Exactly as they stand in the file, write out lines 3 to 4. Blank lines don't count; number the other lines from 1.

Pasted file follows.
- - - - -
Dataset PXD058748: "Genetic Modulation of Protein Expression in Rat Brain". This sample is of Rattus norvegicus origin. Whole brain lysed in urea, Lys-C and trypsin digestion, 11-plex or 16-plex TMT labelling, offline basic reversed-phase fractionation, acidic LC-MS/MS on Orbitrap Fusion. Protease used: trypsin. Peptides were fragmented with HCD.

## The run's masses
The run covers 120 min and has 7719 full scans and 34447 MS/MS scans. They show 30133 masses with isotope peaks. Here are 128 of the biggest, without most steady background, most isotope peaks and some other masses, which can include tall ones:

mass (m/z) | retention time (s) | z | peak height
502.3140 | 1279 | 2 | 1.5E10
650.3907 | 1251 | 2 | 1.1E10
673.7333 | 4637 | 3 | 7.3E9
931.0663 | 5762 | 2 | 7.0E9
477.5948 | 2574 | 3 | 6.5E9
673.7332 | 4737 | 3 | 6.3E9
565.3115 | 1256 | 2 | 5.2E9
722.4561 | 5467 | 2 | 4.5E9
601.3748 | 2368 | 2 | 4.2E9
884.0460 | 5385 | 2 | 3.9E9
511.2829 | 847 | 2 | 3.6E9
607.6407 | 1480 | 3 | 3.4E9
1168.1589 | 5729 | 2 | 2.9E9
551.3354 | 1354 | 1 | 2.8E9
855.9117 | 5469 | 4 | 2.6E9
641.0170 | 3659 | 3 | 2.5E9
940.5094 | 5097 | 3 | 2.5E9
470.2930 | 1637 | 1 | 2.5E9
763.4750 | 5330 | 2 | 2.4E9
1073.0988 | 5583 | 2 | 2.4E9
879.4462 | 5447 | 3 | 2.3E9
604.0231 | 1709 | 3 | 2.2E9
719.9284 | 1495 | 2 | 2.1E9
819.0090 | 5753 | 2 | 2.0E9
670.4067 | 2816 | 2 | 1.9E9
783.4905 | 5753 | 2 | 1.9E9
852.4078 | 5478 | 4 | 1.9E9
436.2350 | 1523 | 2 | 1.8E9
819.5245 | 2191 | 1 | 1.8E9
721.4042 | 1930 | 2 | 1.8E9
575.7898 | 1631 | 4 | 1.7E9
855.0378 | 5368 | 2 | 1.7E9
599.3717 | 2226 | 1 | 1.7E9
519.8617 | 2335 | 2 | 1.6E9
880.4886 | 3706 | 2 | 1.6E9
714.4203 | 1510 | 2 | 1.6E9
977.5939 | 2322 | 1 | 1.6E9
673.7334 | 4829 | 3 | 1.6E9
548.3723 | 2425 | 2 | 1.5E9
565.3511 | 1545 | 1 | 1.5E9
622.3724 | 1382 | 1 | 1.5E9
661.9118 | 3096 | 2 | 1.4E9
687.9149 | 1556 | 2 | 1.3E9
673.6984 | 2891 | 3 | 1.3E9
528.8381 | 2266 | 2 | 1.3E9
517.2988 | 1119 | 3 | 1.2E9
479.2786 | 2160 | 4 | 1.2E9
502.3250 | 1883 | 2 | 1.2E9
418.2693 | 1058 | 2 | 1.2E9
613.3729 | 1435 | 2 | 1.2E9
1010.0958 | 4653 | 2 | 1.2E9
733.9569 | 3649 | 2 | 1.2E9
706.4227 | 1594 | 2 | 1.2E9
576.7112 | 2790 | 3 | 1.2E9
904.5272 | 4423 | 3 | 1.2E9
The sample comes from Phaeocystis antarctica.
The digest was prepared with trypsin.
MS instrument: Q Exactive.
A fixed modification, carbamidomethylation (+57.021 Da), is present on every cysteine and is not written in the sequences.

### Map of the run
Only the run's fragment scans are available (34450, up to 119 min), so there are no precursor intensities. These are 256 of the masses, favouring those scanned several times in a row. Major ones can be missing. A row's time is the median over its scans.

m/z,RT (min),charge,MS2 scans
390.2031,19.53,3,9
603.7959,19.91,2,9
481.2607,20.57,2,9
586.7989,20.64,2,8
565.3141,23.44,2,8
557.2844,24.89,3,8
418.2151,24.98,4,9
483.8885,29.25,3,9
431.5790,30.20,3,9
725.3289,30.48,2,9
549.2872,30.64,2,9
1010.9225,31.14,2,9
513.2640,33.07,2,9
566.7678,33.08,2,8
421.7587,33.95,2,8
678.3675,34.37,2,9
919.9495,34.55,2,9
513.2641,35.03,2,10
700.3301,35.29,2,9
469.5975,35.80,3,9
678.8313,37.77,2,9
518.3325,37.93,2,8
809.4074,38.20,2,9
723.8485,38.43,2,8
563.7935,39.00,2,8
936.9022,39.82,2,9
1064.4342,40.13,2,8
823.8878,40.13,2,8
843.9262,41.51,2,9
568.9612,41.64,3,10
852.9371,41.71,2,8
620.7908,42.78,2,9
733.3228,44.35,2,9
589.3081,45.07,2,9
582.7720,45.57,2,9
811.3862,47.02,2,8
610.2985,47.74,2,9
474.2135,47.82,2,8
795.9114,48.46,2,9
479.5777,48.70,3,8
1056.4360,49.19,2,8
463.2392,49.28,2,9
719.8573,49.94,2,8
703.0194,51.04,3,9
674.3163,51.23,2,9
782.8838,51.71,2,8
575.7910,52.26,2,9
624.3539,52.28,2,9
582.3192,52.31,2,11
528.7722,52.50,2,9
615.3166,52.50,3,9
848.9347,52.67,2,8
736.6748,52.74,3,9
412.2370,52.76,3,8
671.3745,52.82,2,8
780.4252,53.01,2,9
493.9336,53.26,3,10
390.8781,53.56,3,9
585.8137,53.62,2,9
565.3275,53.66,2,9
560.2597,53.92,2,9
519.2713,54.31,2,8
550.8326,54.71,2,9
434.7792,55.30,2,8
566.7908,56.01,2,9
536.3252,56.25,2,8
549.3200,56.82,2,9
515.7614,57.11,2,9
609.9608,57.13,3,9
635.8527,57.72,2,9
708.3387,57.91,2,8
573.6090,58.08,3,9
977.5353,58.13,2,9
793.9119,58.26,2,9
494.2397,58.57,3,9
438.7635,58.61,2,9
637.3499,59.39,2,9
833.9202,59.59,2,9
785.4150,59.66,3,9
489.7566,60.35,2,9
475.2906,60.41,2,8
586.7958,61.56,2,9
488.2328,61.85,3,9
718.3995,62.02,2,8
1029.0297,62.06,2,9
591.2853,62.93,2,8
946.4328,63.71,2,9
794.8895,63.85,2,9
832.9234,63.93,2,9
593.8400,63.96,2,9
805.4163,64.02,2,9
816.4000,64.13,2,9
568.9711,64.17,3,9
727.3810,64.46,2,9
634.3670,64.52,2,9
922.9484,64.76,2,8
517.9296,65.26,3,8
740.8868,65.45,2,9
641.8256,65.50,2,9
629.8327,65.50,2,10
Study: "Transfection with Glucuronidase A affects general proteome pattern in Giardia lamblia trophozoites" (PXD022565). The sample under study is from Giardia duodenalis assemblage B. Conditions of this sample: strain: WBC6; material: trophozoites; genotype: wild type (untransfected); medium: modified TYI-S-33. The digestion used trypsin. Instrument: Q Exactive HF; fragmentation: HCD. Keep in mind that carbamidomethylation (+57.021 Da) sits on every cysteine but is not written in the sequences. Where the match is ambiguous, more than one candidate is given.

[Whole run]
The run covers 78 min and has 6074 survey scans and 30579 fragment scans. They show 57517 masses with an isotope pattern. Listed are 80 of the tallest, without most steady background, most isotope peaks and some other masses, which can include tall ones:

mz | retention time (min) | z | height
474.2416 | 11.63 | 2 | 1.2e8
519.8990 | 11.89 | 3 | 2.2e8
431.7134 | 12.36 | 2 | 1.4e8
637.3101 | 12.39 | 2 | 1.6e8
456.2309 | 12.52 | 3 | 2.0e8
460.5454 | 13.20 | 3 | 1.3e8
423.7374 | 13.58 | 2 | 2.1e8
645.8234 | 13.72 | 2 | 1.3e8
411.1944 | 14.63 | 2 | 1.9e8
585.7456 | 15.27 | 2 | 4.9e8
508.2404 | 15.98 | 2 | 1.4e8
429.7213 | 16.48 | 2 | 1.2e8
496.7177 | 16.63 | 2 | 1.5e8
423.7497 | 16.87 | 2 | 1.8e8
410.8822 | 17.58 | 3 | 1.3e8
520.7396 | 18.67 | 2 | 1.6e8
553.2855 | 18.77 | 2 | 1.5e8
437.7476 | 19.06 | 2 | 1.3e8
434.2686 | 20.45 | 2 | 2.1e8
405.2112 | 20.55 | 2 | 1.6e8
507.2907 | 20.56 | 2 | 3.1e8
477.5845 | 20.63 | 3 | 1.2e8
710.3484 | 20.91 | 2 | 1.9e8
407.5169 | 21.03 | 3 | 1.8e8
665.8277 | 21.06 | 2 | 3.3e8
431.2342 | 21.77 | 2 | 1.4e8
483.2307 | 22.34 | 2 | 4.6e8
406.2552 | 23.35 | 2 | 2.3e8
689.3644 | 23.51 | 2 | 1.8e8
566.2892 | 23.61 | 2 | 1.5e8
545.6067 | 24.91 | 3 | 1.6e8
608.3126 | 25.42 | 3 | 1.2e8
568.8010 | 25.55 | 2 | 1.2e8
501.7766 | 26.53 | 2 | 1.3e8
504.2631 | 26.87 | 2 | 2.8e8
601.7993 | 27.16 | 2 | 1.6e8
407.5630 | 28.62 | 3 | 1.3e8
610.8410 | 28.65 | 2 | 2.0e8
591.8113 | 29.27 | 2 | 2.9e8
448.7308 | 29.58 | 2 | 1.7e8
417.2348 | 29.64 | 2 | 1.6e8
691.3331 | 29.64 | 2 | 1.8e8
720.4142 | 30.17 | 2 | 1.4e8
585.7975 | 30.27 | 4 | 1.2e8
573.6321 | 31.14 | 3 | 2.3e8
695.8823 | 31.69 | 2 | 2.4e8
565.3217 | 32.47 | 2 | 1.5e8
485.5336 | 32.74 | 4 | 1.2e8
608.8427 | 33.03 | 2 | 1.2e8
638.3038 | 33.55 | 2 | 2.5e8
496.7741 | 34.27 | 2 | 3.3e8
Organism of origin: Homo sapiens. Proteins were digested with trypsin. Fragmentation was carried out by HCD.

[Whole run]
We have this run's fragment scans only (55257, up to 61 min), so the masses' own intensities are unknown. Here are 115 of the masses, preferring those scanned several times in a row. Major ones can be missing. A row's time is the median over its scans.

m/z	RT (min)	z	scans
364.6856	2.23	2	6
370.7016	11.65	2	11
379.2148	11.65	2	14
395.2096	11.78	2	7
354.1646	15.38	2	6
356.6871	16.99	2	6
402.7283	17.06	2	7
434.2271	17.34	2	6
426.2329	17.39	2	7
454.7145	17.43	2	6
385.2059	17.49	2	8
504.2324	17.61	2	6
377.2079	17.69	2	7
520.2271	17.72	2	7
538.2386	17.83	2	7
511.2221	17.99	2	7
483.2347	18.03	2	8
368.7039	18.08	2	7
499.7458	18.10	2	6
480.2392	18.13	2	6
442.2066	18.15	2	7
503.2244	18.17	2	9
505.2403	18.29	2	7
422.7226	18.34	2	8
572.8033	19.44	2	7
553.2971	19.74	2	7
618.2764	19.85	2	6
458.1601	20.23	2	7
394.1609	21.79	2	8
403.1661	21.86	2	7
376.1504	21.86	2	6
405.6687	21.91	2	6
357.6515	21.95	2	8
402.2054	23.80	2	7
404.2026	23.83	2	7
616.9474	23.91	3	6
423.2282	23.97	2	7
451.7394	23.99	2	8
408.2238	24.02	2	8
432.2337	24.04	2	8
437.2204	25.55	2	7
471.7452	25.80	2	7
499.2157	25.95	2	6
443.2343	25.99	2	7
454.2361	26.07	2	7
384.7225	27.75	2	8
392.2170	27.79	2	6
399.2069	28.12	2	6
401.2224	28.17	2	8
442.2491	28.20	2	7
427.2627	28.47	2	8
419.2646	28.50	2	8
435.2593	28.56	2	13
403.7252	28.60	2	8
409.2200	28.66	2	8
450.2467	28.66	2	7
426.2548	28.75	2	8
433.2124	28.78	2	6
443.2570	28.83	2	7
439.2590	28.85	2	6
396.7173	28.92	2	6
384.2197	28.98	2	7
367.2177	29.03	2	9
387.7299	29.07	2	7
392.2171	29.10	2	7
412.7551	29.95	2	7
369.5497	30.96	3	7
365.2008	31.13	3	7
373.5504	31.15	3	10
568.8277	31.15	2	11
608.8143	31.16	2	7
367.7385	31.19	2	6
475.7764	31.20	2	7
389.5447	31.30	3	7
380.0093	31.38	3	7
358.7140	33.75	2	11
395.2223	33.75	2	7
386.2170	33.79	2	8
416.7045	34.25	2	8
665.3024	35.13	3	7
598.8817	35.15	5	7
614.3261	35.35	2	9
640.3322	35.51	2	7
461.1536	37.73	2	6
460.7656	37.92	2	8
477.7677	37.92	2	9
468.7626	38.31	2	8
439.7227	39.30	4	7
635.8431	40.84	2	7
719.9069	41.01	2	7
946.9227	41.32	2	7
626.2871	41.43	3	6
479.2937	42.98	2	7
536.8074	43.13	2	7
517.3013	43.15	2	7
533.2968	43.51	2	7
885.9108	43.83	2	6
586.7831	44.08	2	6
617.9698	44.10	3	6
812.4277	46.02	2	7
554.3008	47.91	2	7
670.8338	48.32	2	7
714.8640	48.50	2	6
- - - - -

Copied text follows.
The run covers 120 min and has 7719 full scans and 34447 MS/MS scans. They show 30133 masses with isotope peaks. Here are 128 of the biggest, without most steady background, most isotope peaks and some other masses, which can include tall ones:

mass (m/z) | retention time (s) | z | peak height